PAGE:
Please read this article.
It would be incredible (and awesome) if they could transliterate the presidential candidates names into characters which expressed some of their character (the closest listed is Menino with "Imbecile" - not that he isn't a good mayor, that's just the way he comes across sometimes). I think they got Menino's wrong though with "Barbarian Mud No Mind of His Own." That should have been Bush.
I wonder if translating their names into Chinese characters could easily render itself to bias. I mean, which translation do you use, "Imbecile" or "Barbarian Mud No Mind of His Own"? Which would be more negative to a Chinese person? Would the candidates get the final say as to how their name was depicted on the ballot? If, for instance, they used "Imbecile" for Menino, would that affect his chances of being reelected Mayor, regardless of how good a Mayor he has been? If voters aren't familiar with a politician's history (in any demographic), they're either going to vote party line or they're going to vote in the moment. And who would choose "Imbecile" for public office? This is not to say that those voting off the Chinese names would not know what they were doing. If they are able to vote, they've obviously gone through the naturalization process and care enough about the process to come out and vote, so they are possibly even better informed than the apathetic Americans who stay home in droves on voting day. But would having a negative transliteration work against the candidates in some subconscious way?
Don't most Chinese people also learn pinyin (Chinese words with English letters and accent marks) in school, and could the candidates' names be written in pinyin instead?
To go off tangent, one of the things I find fascinating about Chinese and Japanese (kanji) is the fact that their written language is linked to the meaning of the word and not just to the sound. Written in furigana (phonetic characters rather than pictorial), the Japanese word hana can mean "nose," "cherry blossom," and "story" or can be turned into a verb meaning "speak," depending on what character is used. In English we distinguish homonyms through context (think present (n) and present (v)). We do also spell words different according to definition (your and you're, too, two and to) which would be the English version of this Japanese convention. But in English, they're just letters on a page, and many people confuse them (pet peeve, pet peeve). But in Japanese, even if the word sounds the same to the ear, if you look at it, you're not going to confuse a character with radicals for a plant with one with radicals for speaking or a part of the face. It seems much clearer that way.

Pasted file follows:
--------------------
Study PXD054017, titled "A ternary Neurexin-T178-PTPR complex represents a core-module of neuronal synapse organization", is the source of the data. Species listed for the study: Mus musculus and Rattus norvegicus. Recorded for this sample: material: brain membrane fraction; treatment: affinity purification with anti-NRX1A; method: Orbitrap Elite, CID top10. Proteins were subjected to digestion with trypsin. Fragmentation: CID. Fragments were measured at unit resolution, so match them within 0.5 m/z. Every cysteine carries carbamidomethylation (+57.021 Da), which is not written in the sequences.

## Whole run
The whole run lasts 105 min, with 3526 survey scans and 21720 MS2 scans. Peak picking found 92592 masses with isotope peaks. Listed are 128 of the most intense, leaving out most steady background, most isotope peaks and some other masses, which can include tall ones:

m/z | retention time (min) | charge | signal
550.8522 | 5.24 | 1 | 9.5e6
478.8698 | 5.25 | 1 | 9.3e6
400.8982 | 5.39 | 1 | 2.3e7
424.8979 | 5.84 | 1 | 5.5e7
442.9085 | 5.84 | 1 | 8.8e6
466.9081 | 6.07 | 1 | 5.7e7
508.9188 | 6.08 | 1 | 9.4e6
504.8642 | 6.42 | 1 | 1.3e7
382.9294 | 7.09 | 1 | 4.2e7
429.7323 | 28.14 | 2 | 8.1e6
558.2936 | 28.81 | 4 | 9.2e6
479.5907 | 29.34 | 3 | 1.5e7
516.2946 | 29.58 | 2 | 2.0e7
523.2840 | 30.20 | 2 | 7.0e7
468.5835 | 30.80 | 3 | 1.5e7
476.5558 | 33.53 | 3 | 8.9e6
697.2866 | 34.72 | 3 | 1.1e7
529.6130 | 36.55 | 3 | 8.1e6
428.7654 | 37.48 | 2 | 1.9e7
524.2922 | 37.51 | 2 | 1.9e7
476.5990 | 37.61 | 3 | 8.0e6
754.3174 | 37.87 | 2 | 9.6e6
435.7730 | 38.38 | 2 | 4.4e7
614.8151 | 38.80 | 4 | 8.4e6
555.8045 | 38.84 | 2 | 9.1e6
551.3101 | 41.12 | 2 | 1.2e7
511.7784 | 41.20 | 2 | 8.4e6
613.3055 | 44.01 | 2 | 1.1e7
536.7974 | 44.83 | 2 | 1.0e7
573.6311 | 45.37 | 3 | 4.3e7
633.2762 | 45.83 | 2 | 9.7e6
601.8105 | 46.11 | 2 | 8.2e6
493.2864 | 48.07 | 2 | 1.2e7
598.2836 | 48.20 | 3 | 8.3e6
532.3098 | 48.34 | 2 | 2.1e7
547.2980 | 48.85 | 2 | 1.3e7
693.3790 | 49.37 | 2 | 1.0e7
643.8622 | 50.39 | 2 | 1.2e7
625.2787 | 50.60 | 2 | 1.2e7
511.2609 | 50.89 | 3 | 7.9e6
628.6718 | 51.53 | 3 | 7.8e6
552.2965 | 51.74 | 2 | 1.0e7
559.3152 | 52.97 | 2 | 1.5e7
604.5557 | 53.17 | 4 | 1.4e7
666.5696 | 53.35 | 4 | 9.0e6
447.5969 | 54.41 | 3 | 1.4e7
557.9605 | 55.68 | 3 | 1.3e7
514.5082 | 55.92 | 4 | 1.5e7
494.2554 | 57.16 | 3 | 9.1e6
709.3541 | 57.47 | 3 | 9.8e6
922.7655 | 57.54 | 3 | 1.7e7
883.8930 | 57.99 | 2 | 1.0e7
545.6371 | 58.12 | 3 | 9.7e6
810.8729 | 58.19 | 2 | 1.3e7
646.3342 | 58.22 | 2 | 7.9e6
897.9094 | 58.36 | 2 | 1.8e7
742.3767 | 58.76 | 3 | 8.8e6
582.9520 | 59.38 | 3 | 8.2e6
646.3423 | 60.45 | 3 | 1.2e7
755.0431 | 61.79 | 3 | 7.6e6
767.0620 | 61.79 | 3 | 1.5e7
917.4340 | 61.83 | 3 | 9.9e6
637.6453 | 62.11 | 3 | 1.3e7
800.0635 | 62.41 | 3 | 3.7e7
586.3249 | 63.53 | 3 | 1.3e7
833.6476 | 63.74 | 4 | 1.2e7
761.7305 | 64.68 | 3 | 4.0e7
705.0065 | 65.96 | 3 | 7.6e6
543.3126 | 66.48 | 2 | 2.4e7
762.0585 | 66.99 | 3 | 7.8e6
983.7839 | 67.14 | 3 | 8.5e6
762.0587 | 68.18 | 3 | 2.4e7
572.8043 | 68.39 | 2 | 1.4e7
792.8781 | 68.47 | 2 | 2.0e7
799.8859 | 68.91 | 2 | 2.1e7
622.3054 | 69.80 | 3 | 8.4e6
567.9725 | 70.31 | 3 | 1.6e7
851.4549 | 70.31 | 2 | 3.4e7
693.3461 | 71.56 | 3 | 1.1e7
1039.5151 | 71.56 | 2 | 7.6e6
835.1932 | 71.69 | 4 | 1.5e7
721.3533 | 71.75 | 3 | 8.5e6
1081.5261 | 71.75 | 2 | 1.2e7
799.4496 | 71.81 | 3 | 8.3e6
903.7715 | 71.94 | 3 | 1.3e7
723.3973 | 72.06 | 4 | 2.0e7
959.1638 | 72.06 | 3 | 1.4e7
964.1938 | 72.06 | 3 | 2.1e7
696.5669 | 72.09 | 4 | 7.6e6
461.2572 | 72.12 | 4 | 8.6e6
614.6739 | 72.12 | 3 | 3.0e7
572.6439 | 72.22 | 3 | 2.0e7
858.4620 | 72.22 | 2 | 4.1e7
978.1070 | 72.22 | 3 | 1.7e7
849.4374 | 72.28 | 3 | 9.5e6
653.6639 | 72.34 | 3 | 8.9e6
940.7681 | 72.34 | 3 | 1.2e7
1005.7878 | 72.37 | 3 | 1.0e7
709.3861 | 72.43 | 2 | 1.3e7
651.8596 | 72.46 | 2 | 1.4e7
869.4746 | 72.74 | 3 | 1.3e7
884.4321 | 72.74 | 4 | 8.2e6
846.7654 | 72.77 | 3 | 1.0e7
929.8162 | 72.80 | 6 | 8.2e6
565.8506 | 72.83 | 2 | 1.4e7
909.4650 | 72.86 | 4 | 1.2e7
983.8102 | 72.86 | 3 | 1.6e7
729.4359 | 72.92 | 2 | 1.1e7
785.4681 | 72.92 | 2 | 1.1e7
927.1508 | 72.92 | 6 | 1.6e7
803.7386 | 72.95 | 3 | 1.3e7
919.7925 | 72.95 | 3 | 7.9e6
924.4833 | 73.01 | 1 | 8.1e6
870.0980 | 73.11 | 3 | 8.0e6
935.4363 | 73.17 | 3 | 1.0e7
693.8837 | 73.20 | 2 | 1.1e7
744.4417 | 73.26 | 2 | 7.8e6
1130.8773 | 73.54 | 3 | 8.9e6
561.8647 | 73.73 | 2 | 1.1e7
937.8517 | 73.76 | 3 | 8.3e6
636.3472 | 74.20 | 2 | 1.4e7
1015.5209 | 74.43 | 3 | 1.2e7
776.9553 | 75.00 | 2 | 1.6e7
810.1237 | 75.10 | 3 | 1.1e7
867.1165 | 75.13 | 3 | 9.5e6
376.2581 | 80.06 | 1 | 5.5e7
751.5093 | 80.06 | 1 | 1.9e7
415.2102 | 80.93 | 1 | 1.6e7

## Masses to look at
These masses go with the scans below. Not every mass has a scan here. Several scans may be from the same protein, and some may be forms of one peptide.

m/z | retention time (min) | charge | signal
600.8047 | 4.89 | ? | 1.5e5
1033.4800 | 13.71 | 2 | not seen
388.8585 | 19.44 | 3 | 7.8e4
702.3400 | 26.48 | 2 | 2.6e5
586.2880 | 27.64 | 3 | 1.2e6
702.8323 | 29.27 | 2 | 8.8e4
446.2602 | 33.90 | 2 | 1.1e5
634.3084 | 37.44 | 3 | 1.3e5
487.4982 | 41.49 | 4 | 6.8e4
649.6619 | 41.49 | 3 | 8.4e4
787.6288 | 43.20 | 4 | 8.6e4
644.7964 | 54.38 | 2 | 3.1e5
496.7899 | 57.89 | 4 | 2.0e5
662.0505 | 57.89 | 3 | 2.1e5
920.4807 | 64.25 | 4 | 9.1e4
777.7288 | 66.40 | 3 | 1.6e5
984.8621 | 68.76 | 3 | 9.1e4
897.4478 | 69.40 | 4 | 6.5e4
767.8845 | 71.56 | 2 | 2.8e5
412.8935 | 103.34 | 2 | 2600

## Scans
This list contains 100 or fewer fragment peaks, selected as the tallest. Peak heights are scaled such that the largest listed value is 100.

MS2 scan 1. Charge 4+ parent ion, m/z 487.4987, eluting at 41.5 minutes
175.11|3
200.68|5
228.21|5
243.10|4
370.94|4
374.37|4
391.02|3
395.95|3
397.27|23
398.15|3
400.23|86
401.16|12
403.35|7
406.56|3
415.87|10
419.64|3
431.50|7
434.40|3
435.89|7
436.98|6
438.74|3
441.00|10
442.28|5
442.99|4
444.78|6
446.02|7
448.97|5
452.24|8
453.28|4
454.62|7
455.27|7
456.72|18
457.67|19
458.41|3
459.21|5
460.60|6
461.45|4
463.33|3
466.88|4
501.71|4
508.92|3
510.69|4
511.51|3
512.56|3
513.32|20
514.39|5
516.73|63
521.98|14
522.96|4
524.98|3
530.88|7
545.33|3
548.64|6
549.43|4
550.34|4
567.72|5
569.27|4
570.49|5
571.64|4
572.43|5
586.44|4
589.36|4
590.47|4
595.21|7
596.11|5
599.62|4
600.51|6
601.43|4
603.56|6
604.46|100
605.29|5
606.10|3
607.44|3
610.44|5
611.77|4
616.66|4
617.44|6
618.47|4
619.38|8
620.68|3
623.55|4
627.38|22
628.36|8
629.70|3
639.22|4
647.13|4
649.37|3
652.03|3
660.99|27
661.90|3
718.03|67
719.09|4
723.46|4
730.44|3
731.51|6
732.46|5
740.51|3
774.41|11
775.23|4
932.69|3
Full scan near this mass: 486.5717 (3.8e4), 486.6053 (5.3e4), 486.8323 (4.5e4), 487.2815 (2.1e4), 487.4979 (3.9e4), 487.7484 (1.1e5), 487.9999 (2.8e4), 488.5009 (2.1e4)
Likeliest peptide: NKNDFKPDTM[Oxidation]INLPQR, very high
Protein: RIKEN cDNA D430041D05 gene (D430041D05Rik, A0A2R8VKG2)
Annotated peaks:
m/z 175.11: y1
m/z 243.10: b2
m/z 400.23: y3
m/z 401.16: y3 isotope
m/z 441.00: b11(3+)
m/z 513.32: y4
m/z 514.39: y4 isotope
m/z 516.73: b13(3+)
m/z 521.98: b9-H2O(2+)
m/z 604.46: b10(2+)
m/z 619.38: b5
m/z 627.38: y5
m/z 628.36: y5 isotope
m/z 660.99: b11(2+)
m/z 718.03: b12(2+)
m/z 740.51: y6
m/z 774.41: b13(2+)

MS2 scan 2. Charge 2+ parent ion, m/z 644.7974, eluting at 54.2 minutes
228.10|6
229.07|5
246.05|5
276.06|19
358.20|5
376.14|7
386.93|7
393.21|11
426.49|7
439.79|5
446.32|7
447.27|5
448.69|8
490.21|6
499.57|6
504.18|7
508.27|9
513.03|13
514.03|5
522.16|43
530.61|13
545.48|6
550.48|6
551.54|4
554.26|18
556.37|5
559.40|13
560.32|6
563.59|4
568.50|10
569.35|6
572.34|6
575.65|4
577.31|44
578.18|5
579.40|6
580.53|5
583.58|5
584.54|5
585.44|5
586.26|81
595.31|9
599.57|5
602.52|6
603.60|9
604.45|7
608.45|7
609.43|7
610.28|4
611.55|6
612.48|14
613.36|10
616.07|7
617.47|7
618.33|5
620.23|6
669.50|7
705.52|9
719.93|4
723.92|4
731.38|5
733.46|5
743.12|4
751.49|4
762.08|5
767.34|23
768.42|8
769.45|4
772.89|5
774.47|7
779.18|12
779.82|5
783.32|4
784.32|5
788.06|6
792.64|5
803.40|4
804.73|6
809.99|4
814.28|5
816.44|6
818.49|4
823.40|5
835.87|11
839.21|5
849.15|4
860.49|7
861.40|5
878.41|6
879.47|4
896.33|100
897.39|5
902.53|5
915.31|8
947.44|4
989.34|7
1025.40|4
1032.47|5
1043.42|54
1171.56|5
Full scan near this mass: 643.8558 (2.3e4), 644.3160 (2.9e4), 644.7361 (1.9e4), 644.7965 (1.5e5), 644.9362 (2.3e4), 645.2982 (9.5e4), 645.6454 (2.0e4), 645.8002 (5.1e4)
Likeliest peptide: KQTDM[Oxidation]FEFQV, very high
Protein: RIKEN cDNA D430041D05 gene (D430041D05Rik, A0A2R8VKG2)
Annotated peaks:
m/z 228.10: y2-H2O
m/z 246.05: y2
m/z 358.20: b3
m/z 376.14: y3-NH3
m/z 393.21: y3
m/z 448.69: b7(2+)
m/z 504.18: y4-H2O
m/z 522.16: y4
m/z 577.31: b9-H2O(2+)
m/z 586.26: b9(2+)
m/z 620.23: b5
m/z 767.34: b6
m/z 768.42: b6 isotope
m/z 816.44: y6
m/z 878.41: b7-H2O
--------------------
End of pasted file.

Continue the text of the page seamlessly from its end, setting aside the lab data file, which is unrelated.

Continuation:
Languages that have some kind of pictorial element seem vastly more rich to me, even as they can be harder to learn. I don't remember much of the Aeneid from my years of Latin in high school. But one phrase has stuck with me through the years (and I've been looked for the exact Latin and very frustratingly I can't find it now). It basically was something like: in the dark Dido and Aeneas took shelter cave (purple-verb, blue-subject, green-prepositional phrase). There were some other mixed in adjectives that I'm not remembering. But the point being, the sentence structure literally put Dido and Aeneas in the cave, for visual as well as contextual emphasis. It creates a richness of meaning, an artistic way of conveying exactly the meaning you want and placing the reader right there with you.